So, entirely leaving out Judge Carr's findings about Sine's tactics, Sine's use of the litigation involving Meddles and the Bank of New York to demonstrate his good faith was doomed to failure. No jury could have believed that Sine really thought that filing those suits demonstrated he was acting as trustee for a legitimate financing operation that owned legitimate securities. Judge Damrell, who had heard first-hand all the trial testimony, so concluded in denying Sine's post-trial motion for a new trial:
[Y]ou have substantial overwhelming evidence, in my view, of fraud committed by both defendants․ It's my assessment, that this jury, long before Judge Carr's name is mentioned in this courtroom could reasonably conclude, and I think did reasonably conclude, that there were two fraudsters on trial who bilked people of millions of dollars. One as an instrumentality using his law degree and legal profession and his role as trustee.
The evidence was absolutely overwhelming before we get to the issue of this lawsuit filed in Utah or Ohio.
We agree with this assessment of the evidence.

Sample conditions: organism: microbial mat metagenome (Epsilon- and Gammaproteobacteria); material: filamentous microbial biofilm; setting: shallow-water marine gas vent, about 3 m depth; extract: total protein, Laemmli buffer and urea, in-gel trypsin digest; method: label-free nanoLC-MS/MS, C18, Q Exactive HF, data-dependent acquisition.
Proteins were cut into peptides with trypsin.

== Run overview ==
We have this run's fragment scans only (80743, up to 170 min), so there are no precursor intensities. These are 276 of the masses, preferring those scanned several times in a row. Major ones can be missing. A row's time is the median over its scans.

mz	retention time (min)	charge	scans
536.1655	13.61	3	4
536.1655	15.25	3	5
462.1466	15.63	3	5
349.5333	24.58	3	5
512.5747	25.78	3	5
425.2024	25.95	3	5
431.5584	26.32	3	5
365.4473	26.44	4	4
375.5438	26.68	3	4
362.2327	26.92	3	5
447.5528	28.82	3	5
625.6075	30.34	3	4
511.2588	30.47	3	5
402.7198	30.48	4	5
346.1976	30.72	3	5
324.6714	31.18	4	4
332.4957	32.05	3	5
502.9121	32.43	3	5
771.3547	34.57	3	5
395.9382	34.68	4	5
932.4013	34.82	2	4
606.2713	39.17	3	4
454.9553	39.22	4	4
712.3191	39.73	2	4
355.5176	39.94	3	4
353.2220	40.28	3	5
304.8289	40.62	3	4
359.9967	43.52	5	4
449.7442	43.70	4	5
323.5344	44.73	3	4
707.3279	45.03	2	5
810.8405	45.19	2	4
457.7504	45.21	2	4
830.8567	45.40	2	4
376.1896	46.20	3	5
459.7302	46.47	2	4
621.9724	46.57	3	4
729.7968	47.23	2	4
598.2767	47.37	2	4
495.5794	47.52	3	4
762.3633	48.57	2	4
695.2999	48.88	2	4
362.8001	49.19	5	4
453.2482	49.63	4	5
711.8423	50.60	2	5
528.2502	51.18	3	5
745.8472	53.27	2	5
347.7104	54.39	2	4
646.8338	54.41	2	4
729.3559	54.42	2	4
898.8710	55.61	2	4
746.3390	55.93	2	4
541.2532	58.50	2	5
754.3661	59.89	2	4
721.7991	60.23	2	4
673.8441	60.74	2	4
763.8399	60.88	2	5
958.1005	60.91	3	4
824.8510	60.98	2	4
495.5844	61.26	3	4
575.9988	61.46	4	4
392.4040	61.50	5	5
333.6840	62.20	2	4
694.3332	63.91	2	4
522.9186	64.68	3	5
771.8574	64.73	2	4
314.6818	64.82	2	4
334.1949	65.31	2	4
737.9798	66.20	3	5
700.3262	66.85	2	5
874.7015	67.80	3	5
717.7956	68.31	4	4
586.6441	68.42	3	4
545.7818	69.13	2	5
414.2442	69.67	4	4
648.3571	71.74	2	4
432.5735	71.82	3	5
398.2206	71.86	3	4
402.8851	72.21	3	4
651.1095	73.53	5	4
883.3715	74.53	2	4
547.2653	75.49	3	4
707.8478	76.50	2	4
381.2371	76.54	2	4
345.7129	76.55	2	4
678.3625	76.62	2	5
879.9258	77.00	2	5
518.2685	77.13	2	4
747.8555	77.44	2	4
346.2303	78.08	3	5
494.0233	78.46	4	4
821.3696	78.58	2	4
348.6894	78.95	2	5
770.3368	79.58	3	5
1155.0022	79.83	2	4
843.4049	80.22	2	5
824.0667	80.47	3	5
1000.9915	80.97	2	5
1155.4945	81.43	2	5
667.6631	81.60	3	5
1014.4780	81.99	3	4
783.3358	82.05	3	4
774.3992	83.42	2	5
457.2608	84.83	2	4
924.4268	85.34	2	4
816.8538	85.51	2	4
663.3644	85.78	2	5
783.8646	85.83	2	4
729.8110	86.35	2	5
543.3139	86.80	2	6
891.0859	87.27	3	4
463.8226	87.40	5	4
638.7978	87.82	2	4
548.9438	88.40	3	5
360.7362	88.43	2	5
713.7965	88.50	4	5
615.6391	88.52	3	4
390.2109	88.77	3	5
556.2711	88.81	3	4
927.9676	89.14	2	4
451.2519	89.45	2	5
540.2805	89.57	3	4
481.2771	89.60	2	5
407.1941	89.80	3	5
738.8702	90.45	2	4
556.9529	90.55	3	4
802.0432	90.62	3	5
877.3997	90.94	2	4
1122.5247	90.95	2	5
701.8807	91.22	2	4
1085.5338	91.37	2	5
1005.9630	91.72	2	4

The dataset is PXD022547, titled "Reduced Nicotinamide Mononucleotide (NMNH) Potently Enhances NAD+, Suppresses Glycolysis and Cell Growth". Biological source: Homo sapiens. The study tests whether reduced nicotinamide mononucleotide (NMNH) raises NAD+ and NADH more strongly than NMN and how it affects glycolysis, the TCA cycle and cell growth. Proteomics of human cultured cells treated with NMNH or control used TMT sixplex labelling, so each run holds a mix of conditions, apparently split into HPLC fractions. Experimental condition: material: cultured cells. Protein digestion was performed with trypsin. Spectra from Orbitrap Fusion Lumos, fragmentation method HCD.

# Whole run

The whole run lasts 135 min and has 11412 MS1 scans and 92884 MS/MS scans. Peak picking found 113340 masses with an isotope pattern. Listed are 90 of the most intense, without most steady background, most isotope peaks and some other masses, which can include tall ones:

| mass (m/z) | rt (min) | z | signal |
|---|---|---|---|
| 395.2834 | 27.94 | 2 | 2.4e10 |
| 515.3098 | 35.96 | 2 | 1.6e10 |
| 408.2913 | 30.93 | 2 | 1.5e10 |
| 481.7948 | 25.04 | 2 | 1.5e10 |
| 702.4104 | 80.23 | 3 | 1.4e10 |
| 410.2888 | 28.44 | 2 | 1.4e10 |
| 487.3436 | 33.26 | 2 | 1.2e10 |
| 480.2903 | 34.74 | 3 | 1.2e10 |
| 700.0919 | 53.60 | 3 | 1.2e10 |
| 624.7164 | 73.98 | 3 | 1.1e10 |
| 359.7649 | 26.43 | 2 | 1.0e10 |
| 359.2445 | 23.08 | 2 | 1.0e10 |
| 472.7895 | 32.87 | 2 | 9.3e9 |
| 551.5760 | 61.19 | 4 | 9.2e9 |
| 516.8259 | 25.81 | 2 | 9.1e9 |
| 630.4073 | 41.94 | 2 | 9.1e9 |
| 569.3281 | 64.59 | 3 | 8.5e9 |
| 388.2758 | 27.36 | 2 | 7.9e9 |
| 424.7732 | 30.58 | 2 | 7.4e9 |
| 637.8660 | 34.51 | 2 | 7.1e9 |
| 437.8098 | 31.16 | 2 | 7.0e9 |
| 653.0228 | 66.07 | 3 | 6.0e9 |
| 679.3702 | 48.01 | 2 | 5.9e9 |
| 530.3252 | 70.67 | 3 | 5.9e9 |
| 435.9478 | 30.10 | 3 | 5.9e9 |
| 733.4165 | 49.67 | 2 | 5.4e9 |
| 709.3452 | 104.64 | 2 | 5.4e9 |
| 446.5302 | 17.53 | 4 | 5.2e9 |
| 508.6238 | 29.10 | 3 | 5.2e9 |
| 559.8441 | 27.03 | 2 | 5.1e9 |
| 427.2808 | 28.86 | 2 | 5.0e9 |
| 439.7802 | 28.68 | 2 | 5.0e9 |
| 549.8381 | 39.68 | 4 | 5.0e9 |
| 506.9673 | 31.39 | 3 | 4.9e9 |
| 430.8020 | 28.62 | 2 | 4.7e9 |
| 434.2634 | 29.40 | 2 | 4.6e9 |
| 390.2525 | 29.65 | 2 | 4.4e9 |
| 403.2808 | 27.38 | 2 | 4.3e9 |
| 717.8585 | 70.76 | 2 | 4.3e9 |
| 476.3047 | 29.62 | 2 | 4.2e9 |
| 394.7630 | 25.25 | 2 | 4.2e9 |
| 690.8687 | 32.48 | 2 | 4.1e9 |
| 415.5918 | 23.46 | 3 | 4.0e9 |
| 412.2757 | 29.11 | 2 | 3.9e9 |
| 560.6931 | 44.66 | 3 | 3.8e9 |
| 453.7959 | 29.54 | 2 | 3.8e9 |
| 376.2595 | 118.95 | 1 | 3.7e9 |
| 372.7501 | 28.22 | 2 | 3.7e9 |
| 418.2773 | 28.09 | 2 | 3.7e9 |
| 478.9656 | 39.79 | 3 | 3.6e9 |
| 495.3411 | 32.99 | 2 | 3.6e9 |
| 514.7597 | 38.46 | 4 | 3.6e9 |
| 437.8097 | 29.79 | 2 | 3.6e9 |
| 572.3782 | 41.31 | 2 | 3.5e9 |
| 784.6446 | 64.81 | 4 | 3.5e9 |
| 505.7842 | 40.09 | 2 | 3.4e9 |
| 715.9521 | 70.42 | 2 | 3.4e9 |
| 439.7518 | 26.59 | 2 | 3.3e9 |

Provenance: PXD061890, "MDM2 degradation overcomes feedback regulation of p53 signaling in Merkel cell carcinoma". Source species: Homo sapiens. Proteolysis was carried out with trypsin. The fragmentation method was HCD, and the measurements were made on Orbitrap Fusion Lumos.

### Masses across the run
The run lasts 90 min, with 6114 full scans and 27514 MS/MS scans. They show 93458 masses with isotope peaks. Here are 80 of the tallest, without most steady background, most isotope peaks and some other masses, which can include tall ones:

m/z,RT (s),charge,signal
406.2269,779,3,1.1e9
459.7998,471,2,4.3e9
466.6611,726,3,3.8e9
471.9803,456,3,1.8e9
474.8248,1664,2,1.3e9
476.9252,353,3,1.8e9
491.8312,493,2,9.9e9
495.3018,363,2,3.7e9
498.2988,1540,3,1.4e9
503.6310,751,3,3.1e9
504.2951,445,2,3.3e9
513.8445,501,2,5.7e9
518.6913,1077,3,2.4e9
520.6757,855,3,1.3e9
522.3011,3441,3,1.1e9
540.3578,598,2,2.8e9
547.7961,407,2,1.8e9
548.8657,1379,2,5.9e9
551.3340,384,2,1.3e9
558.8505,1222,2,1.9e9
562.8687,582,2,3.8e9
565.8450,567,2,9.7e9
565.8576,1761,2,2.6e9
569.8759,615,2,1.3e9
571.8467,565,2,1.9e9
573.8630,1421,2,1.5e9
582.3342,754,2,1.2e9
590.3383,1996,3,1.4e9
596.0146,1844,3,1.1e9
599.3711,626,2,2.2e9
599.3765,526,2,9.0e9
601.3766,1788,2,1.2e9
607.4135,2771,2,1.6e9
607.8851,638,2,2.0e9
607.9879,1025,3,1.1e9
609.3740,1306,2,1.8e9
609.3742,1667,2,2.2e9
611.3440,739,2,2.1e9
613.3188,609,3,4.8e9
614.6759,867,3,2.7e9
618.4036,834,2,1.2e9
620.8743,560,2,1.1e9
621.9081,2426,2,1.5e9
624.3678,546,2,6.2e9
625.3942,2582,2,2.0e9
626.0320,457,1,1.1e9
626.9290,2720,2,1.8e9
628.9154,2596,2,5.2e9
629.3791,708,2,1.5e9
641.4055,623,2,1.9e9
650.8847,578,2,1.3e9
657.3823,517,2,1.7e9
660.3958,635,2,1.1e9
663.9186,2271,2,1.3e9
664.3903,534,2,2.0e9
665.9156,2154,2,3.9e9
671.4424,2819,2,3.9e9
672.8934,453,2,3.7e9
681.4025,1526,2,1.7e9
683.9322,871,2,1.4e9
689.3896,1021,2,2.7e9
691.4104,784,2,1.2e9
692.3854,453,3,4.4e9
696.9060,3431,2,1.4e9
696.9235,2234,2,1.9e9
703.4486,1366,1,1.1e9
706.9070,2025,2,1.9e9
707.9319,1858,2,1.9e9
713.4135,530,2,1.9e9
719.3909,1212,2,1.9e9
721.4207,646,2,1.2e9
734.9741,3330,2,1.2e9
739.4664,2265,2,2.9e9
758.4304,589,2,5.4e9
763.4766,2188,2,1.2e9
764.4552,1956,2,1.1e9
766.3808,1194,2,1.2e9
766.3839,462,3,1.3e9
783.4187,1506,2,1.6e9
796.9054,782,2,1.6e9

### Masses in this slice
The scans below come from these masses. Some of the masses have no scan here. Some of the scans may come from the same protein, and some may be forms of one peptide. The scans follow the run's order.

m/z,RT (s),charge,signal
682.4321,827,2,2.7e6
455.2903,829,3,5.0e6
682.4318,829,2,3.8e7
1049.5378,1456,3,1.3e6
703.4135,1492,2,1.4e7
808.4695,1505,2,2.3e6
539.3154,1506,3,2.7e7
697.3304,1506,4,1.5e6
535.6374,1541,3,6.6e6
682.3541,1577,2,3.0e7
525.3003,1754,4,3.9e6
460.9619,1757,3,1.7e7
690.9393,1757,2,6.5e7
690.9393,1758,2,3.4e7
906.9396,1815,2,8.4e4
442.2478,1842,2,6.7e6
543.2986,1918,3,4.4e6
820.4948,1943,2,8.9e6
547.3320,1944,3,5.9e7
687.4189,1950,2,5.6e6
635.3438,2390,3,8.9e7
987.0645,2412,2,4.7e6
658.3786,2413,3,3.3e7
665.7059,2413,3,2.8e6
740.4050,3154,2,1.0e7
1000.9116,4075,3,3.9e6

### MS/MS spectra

As to the second potential effect of the order-its potential to substitute Judge Carr's evaluation of Sine's credibility for the jury's ultimate role to decide credibility-we are much more troubled. The order's use of terms like “chicanery, mendacity, deceit, and pretense” are highly pejorative, however accurately they may have described Sine's behavior. The impact of this strongly negative assessment was bolstered by the prosecutor's juxtaposition, during Sine's cross-examination and during closing argument, of Judge Carr's unflattering conclusions with Sine's claims that he was now telling the truth. The jury's evaluation of Sine's entire testimony could well have been influenced by knowing that a judge-who would be presumed to have expertise in judging credibility-had already deemed him untrustworthy. See Chein, 373 F.3d at 989 n. 6 (“[T]he likely impact on the jury of a sitting state court judge pronouncing the existence of an essential element of a crime, while vigorously denouncing the defendant and his credentials, is difficult to ignore.” (emphasis added)). The jury has the ultimate task of making credibility determinations about individual witnesses; those evaluations may be prejudiced when the jury is in effect asked to rely on a third party's expertise instead. See Binder, 769 F.2d at 602 (holding testimony that “in effect ․ impermissibly ․ asked [the jury] to accept an expert's determination that these particular witnesses were truthful” was erroneous because “[i]t is the jurors' responsibility to determine credibility by assessing the witnesses and witness testimony in light of their own experience,” and finding this error was prejudicial when the credibility of the particular witnesses was crucial to the case).